Advances in information and communications technologies (ICTs) have empowered individuals to share their intellectual, cultural, and creative expressions with wider and more diverse audiences than ever before. This has been made possible by a variety of factors, but most saliently by what has been termed Web 2.0, which is a set of design patterns for structuring websites so that they can be actively shaped and influenced by the interactions and contributions of users (e.g., YouTube, Facebook, and MySpace). These changes have been described as creating the conditions necessary for shifting society from a consumer culture to a participatory culture. This emerging cultural formation has been hypothesized to have a great deal of potential for advancing education and learning by moving the locus of activity from existing power relationships (consumer/producer, expert/novice, and teacher/student) to one that focuses on the individual’s empowerment and willingness to construct and contribute to one’s cultural and physical reality. Despite this potential, there is little research that looks to understand how such ICTs deployed into specific communities do (or do not) make possible these goals.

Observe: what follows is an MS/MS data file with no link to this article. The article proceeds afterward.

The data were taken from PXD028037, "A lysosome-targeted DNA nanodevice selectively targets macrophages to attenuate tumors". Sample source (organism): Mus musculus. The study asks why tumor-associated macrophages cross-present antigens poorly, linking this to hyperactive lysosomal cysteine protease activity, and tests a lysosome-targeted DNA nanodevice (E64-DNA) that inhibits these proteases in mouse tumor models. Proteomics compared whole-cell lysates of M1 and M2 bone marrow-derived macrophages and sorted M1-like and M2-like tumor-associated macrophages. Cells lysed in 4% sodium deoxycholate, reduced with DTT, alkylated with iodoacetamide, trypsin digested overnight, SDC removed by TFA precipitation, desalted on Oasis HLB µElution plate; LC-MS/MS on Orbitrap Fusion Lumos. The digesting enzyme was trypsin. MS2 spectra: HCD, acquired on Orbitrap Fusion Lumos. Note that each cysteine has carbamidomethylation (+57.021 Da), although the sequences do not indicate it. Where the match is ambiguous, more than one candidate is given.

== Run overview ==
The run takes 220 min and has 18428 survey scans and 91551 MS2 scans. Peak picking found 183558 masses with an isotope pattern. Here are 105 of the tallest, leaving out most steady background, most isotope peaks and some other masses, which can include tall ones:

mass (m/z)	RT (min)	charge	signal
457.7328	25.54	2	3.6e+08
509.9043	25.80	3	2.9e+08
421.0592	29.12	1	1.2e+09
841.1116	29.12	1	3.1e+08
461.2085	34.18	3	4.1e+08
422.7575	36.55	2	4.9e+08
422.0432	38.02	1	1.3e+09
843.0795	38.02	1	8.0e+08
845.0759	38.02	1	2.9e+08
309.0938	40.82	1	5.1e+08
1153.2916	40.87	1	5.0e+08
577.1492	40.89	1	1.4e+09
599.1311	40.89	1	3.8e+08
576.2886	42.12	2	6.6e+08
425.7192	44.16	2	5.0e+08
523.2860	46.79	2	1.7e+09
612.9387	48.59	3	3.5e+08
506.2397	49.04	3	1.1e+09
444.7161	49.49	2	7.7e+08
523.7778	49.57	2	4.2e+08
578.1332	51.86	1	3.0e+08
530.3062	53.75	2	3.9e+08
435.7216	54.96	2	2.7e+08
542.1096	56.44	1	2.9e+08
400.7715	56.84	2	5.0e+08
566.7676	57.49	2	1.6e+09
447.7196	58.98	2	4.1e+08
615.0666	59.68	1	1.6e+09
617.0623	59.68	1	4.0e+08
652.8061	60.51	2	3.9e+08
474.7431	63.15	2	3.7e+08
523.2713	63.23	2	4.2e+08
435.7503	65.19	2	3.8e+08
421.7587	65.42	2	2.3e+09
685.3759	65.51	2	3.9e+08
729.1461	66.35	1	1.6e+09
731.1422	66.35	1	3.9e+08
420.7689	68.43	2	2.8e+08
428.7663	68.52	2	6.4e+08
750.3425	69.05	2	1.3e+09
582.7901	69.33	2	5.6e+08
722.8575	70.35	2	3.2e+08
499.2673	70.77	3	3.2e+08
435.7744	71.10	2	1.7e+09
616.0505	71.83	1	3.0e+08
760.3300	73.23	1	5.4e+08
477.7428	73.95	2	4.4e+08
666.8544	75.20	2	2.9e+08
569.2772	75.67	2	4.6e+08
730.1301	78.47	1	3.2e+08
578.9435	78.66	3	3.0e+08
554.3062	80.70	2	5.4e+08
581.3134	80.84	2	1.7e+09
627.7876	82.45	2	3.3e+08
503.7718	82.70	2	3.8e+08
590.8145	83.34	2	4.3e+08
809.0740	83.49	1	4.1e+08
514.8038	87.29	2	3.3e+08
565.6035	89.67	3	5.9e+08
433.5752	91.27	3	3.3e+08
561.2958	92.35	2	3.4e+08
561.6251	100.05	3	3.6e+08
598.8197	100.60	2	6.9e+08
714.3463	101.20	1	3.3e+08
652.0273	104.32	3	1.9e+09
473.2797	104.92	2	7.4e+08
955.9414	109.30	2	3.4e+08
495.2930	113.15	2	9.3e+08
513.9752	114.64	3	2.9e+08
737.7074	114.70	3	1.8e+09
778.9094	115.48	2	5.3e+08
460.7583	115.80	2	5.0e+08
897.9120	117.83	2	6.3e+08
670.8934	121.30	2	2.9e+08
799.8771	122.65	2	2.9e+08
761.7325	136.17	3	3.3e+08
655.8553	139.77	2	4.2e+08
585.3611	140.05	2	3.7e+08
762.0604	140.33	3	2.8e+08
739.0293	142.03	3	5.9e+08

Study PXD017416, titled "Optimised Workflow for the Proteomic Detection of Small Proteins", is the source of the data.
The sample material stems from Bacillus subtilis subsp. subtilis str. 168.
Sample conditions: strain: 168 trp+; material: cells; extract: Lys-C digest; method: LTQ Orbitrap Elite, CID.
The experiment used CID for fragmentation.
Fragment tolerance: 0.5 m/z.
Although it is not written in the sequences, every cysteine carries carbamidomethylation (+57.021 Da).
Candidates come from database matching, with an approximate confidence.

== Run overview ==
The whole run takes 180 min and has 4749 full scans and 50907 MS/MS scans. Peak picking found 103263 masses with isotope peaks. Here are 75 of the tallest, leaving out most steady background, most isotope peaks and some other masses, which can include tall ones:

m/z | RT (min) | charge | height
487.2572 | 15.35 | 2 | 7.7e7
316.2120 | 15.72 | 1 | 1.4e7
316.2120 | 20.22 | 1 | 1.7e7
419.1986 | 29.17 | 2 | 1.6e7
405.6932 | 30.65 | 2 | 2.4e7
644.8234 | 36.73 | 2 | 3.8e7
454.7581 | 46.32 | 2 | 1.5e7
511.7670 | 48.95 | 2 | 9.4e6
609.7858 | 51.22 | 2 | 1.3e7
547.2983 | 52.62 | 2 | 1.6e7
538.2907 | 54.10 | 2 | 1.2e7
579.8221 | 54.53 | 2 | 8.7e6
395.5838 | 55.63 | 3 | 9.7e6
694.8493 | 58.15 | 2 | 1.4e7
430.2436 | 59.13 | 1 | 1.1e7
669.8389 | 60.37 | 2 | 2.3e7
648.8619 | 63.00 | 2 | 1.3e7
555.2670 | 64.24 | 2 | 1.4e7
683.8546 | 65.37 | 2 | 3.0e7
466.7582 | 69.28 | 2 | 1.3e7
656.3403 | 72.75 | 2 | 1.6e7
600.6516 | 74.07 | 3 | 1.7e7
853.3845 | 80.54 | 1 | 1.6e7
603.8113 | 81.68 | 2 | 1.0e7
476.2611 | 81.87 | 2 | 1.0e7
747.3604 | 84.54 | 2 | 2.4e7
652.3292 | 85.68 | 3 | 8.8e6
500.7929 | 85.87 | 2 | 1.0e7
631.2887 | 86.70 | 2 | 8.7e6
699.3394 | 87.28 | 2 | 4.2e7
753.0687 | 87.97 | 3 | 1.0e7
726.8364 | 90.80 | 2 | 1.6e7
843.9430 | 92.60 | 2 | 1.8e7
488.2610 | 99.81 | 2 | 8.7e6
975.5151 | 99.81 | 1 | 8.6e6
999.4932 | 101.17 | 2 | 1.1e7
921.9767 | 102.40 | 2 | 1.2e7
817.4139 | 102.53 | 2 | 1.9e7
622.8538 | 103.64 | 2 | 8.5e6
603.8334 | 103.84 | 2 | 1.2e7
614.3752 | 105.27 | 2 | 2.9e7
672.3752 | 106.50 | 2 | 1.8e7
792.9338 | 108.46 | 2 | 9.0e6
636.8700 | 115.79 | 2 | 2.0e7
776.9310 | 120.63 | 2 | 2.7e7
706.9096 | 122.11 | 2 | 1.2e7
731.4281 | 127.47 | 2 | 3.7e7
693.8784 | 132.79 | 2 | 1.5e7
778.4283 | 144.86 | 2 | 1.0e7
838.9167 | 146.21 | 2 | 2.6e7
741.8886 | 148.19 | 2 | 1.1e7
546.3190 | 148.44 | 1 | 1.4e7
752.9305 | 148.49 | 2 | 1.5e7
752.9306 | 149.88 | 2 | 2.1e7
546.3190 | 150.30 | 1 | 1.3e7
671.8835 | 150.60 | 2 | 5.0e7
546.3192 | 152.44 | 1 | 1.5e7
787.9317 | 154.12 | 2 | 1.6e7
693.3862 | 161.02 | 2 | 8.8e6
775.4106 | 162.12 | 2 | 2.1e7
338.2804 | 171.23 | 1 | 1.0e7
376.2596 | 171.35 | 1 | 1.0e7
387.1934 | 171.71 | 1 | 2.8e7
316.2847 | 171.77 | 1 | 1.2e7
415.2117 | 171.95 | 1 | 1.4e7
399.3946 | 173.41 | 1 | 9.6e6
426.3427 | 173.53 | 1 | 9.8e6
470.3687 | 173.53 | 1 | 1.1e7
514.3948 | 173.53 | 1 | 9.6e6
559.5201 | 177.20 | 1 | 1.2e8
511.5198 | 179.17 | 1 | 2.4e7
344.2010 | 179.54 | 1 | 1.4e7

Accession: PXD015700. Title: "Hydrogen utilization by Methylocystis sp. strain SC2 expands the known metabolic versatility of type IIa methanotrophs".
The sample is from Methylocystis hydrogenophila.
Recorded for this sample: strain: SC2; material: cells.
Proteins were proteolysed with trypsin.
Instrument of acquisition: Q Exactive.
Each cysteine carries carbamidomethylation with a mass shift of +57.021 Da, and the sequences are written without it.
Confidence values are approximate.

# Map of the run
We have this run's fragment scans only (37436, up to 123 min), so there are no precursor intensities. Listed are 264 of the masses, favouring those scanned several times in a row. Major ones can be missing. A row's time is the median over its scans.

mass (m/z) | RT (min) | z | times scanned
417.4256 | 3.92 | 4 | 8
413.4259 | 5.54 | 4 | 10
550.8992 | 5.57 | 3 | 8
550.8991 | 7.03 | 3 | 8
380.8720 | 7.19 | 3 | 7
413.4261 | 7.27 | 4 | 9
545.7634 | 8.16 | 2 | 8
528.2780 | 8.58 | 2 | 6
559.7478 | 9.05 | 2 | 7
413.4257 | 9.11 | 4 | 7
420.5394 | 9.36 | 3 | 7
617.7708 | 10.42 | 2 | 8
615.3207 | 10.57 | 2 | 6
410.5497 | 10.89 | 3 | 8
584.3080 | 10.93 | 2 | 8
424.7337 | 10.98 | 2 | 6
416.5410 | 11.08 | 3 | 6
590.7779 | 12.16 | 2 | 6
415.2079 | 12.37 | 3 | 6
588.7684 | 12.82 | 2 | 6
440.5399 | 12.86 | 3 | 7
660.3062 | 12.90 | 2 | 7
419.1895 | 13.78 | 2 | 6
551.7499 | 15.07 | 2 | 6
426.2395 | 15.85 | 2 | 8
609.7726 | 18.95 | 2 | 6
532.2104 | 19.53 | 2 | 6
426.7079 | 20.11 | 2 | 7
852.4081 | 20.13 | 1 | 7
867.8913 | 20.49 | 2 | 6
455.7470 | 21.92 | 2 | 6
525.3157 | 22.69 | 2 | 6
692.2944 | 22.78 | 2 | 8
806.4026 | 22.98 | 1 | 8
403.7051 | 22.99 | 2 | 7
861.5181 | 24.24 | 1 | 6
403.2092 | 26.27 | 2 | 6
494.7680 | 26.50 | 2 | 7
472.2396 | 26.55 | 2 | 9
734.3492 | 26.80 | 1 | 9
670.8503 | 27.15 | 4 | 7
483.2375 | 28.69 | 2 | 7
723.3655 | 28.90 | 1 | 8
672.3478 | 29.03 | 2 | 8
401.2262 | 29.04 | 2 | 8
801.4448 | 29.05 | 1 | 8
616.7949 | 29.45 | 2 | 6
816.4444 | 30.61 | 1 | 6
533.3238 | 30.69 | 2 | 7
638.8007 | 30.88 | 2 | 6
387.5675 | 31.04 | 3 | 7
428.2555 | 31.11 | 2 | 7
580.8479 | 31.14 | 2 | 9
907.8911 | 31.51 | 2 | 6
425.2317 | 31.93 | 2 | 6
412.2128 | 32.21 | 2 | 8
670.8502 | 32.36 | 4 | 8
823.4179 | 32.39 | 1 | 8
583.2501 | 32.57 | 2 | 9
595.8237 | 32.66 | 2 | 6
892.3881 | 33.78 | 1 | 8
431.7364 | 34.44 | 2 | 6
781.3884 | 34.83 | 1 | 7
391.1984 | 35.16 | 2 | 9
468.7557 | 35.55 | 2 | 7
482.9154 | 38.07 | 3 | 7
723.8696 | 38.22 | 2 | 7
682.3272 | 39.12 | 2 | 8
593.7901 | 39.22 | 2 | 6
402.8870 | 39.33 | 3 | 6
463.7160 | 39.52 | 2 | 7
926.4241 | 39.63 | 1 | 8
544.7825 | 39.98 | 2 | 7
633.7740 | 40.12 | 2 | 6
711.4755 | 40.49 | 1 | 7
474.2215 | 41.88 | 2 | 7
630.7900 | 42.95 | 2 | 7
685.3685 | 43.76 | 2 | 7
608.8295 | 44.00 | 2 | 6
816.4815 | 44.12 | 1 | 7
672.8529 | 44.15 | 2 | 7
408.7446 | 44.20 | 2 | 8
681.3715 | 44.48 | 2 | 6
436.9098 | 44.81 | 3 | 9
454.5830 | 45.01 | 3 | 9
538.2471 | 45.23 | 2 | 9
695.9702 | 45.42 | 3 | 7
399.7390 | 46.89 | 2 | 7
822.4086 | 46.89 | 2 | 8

This study aims to understand the relationship between ICTs and their potential for creating and sustaining a participatory culture, particularly by pointing to a set of factors that highlight the existence of and mediate involvement in a participatory culture. To understand this relationship, this study analyzes an Web 2.0 technology that was used electively by a graduate school community for a two-year period of time (September 6, 2006 to September 6, 2008) by N=2,580 students, faculty and staff. The factors that mediate involvement include: communication across organizational structures, spaces for alternative discourses to develop and integrating interpersonal networks. The study concludes that Web 2.0 technologies promote the formation of participatory cultures by making the cultural, intellectual, and creative work of a community visible, and that visibility in turn encourages individuals to participate.